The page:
Brydekirk, Dumfriesshire

Historical Description

BRYDEKIRK, formerly a quoad sacra parish; consisting chiefly of a portion of the parish of ANNAN, and partly of portions of the parishes of CUMMERTREES and HODDAM, in the county of DUMFRIES; and containing 881 inhabitants, of whom about 400 are in the villaze of Brydekirk, 3 miles (N. by W.) from Annan. The district forms a section of the vale of Annandale, about five or six miles above the entrance of the beautiful river Annan into the Solway Firth. The scenery is remarkably rich, varied, and extensive, rising on either side of the Annan (the banks of which are finely wooded) to a considerable elevation, and embracing from different positions the whole sweep of the surrounding country. The greater portion of the soil is under cultivation, in the usual routine of farming; and the remainder, to a large extent, is covered with timber and plantations. The village is pleasantly situated on the western bank of the Annan which is here crossed by a substantial bridge; it is neatly built, and intersected by the road from Annan to Lockerbie. In 1841 an act of parliament was passed for the construction of a branch railway, by the Caledonian railway company, from their line at Ecclesfechan, southward, by Brydekirk, to the Glasgow, Dumfries, and Carlisle line at Annan. The woollen manufacture was established in 1824, but the spacious building that was erected for the purpose at the east end of the bridge, has been some years converted into corn-mills: there is still a small carding-mill. Ecclesiastically Brydekirk is in the presbytery of Annan and synod of Dumfries. The church, erected in 1835, chiefly at the expense of Mrs. Dirom of Mount Annan, and her friends, is a neat structure, standing at the western extremity of the village, and contains 370 sittings. The minister's stipend is derived from the seat-rents, augmented by donations from the proprietor of Mount Annan; and a handsome house has been erected for his residence: the patronage is vested in the subscribers, managers, and male communicants, being seat-holders. Application is about to be made to the Court of Teinds, for the erection of Brydekirk into a parish under what is called Lord Aberdeen's Act; and should the application prove successful, the stipend of the minister will be £120, exclusively of the manse. There is a branch here of the parochial school, the master of which has a salary of £10, in addition to the fees, together amounting to about £40; and a parochial library is under the superintendence of the minister.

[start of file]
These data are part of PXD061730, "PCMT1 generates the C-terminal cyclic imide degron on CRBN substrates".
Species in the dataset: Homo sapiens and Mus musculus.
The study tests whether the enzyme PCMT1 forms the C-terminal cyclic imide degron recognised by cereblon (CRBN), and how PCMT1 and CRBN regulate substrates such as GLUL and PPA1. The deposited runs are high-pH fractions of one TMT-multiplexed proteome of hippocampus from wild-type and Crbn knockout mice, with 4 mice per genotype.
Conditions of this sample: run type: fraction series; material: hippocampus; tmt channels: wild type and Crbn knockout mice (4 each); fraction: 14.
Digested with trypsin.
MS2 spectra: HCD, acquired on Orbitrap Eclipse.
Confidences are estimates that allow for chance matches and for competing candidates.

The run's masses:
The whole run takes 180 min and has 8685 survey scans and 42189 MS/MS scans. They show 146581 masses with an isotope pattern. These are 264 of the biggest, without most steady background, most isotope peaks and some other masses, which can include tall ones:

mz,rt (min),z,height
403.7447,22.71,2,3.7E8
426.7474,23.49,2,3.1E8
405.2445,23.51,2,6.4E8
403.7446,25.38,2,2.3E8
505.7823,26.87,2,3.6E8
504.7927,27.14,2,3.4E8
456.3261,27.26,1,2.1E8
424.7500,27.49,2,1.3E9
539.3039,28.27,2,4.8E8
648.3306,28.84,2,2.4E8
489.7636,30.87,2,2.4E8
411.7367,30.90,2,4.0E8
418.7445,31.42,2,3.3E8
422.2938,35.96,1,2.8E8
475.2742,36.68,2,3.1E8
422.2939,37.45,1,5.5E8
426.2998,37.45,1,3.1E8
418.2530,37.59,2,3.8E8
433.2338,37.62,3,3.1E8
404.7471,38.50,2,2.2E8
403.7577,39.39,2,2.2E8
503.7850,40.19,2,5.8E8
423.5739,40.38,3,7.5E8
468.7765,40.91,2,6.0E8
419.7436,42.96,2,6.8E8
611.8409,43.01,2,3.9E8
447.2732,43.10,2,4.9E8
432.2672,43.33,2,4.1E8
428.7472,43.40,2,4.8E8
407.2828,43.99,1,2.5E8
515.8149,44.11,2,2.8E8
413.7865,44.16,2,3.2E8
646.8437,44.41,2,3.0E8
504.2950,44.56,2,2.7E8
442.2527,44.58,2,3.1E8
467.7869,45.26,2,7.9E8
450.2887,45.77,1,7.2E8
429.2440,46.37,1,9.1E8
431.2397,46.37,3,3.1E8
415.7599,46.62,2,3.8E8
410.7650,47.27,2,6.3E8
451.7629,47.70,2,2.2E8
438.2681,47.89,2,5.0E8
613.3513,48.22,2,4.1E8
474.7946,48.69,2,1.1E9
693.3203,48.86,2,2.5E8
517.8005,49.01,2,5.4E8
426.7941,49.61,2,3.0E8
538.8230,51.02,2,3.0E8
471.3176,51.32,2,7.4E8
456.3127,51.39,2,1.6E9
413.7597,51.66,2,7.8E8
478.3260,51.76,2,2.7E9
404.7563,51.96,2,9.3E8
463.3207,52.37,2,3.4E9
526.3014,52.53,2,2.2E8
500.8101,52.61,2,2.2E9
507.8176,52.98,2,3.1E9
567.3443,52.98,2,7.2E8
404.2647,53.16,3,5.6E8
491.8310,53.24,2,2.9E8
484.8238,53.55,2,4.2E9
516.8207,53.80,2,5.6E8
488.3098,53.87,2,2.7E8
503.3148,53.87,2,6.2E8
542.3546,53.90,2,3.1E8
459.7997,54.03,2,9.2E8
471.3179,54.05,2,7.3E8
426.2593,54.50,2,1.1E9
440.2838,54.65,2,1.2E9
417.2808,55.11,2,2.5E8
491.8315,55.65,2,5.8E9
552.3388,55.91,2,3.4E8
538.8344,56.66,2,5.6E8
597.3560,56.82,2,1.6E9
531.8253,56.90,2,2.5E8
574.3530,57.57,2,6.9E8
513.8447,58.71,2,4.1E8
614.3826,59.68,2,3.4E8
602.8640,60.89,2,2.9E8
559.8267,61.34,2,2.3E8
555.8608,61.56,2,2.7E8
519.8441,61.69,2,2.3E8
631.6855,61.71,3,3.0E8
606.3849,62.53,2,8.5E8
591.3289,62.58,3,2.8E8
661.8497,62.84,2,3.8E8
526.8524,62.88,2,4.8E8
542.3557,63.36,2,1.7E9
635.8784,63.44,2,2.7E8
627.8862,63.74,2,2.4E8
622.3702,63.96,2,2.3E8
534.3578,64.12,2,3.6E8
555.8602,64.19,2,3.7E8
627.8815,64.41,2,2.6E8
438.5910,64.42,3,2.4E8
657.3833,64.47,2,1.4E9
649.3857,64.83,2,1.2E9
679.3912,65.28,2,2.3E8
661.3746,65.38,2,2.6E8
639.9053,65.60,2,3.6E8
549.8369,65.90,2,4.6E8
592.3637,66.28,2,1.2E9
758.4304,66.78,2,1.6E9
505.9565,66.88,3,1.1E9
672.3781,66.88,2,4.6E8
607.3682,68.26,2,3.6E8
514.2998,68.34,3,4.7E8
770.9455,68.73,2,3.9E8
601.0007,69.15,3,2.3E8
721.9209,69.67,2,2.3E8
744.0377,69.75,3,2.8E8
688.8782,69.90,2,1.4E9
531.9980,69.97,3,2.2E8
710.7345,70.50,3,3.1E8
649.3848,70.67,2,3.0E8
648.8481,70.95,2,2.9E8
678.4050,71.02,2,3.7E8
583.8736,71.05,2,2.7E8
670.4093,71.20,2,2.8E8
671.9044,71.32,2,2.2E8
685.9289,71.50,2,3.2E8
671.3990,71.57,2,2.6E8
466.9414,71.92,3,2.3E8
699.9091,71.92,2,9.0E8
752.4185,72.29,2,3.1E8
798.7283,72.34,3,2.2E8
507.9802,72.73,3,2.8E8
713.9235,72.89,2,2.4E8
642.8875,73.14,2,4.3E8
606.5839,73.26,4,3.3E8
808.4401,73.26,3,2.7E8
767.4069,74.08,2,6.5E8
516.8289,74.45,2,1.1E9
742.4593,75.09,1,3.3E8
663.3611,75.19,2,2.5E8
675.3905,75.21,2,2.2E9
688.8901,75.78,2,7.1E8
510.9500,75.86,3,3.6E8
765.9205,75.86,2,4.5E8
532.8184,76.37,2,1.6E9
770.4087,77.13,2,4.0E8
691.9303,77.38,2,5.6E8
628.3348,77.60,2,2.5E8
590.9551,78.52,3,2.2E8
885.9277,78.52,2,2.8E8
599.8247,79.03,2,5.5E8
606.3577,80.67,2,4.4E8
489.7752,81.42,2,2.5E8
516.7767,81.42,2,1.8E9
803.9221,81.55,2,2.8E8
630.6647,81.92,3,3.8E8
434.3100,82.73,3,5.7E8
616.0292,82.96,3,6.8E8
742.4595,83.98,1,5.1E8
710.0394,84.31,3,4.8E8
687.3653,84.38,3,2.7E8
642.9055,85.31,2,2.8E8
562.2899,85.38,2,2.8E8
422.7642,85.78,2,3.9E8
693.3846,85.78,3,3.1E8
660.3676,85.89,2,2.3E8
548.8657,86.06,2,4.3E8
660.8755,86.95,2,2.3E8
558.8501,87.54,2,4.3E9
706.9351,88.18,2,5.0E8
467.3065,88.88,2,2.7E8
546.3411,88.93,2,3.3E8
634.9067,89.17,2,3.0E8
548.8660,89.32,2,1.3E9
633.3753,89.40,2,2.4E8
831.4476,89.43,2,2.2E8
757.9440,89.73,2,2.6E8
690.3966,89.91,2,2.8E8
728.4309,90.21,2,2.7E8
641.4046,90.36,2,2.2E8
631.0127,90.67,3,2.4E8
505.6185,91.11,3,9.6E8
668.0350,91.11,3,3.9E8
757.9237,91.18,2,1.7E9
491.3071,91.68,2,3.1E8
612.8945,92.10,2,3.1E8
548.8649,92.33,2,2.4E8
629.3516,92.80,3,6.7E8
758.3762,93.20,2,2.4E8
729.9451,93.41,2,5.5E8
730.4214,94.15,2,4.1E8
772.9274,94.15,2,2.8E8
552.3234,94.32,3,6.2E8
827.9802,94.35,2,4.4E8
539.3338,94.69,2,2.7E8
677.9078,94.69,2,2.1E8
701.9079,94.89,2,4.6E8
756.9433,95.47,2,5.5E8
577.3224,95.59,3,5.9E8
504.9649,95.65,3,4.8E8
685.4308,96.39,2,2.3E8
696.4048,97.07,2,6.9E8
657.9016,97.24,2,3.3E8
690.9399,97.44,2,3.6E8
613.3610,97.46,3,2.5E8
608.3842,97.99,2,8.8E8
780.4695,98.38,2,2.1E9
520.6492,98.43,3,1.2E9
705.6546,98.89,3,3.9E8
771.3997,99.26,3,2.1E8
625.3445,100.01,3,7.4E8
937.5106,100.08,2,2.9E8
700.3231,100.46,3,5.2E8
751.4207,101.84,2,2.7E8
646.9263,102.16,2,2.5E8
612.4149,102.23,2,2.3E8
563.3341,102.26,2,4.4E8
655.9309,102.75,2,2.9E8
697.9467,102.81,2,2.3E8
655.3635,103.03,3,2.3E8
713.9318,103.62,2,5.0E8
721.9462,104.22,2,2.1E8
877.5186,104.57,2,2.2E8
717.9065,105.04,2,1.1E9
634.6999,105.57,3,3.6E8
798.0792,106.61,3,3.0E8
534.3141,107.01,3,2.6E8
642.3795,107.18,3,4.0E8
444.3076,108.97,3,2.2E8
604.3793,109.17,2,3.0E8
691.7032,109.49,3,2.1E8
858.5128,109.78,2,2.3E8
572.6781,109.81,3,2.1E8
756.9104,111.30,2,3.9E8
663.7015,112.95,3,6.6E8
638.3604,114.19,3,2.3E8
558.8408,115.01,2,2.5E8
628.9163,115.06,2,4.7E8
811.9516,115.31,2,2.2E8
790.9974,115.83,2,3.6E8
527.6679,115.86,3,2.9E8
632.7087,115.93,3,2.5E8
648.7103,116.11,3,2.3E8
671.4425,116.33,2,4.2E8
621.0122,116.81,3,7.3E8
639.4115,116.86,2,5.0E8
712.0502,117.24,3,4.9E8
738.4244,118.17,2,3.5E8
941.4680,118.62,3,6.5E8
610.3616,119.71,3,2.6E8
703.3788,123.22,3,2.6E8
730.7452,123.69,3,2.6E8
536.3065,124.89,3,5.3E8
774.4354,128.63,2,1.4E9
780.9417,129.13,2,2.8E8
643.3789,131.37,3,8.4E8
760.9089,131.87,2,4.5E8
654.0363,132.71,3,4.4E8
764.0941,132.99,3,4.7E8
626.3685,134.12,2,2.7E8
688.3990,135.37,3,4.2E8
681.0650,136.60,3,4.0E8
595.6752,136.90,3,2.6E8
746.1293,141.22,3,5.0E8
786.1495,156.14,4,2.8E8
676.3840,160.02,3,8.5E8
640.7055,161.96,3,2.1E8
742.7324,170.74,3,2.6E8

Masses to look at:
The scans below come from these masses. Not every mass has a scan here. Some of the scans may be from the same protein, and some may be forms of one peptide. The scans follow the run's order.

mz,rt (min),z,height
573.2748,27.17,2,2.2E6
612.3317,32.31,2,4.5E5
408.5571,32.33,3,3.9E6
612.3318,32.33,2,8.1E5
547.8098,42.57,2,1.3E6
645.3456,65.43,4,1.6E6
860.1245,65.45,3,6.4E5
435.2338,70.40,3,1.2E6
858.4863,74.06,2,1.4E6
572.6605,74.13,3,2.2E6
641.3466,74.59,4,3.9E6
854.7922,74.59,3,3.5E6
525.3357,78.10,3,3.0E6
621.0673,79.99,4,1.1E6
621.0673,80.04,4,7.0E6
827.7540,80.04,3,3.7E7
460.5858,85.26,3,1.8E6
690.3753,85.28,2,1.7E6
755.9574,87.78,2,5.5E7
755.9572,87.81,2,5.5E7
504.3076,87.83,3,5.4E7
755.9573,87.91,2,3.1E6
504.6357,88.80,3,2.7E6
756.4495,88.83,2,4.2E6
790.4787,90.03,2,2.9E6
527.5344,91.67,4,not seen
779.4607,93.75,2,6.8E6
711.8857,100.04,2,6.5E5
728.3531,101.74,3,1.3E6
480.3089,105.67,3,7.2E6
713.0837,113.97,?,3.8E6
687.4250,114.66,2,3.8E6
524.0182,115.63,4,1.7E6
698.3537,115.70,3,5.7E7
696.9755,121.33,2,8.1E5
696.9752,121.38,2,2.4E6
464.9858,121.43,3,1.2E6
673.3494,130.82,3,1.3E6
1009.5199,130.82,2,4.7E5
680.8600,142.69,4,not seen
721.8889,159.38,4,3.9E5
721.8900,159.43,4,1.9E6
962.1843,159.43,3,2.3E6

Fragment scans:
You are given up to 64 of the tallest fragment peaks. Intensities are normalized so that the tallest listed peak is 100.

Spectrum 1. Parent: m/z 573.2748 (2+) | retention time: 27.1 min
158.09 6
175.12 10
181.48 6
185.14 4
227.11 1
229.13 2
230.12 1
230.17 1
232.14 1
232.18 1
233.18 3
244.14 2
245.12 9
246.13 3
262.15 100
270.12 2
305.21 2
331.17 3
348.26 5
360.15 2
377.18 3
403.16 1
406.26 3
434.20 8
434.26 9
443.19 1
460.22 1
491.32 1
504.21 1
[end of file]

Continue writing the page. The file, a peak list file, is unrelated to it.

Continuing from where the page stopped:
Transcribed from Samuel Lewis' A Topographical Dictionary of Scotland, 1851